General Rawat understood the environment and being a doer, adopted a pragmatic approach. He himself envisioned what the government was supposed to do, both as the COAS and later as the CDS, and hoped to make it a fait accompli for it to accept and own the transformation. So, at times, it looked like he was transgressing into the political policy domain and invited much criticism.
He was a leader in a hurry, desperate to catch up with the world. Due to his leadership style and to overcome the systemic inertia, General Rawat adopted a “battering ram” approach to force reforms on the military. This left gaping conceptual holes in some of the major reforms in terms of theory of war, government policy and law. Since a holistic perspective of his transformation vision was not put in public domain, his reforms appeared in the media in bits and pieces, inviting unnecessary criticism.
To the discerning eye, his reforms covered a vast canvas encompassing every facet of our armed forces. However, for the reason highlighted above, most of his reforms remain only a work in progress.
Carrying forward General Rawat’s legacy
General Rawat’s monumental effort at transformation of the military has left us with a framework to build upon. The best tribute to the General would be for the government and his successors to formalise the transformation process on lines discussed earlier and take it to its logical conclusion – a transformed Indian military by 2030.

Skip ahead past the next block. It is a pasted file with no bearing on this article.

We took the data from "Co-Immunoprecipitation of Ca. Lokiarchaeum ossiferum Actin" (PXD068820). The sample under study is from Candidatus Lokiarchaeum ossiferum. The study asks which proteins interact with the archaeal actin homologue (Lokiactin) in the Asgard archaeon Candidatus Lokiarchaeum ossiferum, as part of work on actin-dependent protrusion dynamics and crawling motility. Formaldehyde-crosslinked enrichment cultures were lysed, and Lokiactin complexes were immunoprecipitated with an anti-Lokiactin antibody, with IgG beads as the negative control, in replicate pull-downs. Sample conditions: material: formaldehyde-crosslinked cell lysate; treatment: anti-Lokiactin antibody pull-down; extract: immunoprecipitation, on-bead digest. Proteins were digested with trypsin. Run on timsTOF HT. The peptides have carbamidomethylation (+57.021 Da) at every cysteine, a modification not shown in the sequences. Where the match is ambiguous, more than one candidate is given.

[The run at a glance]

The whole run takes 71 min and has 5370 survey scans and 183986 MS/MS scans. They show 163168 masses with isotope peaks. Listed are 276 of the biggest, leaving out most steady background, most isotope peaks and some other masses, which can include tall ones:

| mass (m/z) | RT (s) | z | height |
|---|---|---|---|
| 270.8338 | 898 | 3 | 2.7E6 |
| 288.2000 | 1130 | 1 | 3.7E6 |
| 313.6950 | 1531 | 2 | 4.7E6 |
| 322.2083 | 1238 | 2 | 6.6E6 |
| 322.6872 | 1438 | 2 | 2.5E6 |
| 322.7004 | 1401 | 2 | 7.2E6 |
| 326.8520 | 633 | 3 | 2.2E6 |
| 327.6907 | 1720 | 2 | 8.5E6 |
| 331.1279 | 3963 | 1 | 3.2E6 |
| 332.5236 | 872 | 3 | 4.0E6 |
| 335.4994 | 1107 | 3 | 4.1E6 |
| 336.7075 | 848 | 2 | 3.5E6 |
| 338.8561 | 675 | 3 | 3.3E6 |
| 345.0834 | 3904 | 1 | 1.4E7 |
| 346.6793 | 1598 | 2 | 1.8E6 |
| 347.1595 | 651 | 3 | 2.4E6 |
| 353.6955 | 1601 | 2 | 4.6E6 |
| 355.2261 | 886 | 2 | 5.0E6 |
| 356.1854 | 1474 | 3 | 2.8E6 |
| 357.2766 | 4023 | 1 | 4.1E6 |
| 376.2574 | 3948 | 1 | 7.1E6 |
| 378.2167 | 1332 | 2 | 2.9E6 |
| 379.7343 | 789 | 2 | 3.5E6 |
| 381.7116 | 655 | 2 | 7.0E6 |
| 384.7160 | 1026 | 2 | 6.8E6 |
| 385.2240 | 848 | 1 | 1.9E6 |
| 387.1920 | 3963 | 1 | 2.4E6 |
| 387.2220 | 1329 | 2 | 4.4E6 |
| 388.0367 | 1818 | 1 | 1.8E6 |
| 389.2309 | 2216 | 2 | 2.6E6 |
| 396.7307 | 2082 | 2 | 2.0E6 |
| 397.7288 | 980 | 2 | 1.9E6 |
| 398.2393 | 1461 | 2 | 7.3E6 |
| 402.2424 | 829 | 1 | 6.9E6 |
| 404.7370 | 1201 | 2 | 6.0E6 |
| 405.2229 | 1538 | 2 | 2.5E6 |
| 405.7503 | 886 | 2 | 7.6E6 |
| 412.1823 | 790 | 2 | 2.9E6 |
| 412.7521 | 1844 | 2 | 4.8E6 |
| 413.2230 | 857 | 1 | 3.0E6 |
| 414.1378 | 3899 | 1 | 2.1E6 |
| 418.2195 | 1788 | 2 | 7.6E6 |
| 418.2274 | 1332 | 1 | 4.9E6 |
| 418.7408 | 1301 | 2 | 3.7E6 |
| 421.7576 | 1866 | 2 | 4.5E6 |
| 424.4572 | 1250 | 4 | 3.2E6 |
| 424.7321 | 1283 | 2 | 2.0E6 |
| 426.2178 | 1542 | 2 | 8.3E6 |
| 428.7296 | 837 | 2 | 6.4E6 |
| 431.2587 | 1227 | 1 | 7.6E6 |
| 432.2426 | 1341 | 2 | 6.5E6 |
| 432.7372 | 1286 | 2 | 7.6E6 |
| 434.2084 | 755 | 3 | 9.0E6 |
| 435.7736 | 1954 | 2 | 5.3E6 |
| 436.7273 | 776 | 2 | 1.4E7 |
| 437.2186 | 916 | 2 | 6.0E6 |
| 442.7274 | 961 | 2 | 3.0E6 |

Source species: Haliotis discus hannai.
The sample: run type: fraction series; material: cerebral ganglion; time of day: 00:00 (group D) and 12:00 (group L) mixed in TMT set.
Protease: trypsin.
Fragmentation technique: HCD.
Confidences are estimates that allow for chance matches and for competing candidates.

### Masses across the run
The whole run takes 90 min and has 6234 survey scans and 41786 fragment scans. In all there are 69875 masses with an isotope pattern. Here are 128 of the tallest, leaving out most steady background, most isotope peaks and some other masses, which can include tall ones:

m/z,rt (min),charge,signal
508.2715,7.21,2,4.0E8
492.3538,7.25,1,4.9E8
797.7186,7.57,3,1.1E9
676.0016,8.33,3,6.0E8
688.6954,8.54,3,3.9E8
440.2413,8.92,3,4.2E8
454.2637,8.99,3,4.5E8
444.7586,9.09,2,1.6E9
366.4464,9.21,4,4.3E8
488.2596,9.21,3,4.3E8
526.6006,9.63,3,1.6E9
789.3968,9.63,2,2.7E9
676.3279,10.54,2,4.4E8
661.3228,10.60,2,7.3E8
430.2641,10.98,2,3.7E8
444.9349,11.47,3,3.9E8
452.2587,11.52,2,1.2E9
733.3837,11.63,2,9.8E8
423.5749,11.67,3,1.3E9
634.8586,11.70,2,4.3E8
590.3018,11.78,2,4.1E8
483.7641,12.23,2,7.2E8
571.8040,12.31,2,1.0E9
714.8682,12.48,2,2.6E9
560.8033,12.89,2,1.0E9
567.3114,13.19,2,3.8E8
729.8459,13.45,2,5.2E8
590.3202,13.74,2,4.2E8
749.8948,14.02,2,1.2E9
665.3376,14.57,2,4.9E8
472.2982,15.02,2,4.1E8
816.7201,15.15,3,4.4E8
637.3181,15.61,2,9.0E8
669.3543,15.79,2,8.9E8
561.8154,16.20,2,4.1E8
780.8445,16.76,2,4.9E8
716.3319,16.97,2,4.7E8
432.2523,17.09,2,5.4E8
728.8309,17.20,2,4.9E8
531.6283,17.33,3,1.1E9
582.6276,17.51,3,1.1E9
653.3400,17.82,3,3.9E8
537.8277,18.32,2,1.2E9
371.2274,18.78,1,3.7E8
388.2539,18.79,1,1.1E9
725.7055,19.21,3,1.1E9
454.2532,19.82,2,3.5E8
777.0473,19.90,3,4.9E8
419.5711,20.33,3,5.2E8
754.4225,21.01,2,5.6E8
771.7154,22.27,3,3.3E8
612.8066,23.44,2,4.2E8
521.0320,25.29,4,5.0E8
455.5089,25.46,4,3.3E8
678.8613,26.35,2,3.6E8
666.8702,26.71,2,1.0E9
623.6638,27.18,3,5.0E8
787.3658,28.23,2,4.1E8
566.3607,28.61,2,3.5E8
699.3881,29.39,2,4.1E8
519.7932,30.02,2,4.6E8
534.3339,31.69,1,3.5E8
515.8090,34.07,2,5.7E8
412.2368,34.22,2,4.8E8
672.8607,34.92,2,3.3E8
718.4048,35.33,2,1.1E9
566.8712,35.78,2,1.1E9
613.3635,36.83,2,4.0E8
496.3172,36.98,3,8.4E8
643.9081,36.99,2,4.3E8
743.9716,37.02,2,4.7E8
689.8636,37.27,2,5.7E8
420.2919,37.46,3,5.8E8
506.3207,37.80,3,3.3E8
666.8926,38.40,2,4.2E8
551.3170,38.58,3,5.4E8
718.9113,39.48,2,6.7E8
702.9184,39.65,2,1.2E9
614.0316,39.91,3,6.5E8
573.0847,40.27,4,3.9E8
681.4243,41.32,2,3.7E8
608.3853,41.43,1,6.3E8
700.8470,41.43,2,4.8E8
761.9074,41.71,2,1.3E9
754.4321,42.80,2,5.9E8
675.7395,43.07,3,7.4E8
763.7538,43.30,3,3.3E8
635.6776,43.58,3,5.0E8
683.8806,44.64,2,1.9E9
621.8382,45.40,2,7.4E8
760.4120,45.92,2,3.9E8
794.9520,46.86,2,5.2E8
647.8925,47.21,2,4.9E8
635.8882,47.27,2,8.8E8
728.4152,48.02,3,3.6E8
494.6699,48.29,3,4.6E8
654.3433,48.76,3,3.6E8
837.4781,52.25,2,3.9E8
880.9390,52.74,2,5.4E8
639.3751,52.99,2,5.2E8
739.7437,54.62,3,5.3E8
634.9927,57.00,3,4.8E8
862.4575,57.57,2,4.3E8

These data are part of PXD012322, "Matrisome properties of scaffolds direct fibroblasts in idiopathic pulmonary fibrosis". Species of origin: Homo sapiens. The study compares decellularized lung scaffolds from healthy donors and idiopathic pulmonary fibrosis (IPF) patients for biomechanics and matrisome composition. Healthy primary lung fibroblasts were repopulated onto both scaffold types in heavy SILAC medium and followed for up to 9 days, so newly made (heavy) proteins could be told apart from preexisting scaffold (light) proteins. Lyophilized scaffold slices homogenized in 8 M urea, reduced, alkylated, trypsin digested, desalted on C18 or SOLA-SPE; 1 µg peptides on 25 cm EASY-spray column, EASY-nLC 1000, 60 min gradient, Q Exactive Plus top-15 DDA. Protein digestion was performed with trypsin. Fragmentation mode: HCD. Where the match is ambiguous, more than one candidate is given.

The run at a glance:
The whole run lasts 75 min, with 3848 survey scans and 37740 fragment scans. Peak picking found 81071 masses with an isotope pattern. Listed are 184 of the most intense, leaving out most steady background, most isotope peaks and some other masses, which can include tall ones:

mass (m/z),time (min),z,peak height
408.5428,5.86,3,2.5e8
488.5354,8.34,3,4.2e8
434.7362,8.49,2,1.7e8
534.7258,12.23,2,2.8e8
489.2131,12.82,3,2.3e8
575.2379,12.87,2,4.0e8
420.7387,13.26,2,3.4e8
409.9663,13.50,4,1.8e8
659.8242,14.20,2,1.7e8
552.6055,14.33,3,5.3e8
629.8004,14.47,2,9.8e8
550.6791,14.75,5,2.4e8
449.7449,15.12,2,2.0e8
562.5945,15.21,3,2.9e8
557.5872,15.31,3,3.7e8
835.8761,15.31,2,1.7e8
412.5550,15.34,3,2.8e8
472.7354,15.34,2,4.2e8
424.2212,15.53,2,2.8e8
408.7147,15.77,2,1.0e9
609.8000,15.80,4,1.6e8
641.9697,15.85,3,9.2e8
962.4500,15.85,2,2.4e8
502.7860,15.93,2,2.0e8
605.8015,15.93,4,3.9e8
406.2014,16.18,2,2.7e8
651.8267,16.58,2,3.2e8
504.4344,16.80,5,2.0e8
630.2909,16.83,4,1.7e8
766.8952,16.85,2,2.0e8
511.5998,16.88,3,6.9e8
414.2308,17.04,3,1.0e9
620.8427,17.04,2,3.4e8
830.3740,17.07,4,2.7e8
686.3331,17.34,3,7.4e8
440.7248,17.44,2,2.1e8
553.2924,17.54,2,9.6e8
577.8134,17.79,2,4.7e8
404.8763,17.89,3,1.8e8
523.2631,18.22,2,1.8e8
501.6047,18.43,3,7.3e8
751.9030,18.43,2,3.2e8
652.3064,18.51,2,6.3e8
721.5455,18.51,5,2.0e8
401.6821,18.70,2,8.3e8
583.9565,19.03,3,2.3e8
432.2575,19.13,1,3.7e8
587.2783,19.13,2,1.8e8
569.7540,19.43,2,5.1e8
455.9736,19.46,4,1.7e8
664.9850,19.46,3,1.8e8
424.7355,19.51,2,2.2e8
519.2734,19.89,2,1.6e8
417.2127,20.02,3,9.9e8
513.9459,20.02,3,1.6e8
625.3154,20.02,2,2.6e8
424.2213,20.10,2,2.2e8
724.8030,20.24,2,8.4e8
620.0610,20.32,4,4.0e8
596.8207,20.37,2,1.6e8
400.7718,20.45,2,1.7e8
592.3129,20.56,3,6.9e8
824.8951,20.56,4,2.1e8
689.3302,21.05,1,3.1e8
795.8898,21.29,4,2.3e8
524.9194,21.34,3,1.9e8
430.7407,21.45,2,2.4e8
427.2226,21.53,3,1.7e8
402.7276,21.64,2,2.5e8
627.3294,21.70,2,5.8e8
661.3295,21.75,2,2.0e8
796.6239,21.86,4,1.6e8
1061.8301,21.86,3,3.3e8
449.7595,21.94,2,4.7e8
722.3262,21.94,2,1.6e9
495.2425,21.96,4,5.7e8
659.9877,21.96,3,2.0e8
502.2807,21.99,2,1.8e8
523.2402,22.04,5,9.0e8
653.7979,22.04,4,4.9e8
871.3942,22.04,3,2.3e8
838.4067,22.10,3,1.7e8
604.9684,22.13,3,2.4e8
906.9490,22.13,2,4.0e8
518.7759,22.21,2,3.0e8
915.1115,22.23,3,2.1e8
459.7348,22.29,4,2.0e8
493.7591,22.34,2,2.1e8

An enigmatic facet of his personality was his dalliance in matters political, which put a question mark on the apolitical status of the armed forces. His personal integrity was aboveboard and, in my view, he had no political ambition or craving for post-retirement benefits. Hence, the “reason why” is very difficult to answer. Same is true for his public pronouncements blurring the distinction between the terrorists and the people, despite having a nuanced knowledge and vast experience of counter-insurgency warfare.
My salute to you General Rawat for opening the door for the transformation of our military. I have no doubts that our government and your successors will make you proud of your legacy in Valhalla.
Lt Gen H S Panag PVSM, AVSM (R), served in the Indian Army for 40 years. He was GOC in C Northern Command and Central Command. Post-retirement, he was Member of Armed Forces Tribunal. He tweets @rwac48. Views are personal.
(Edited by Neera Majumdar)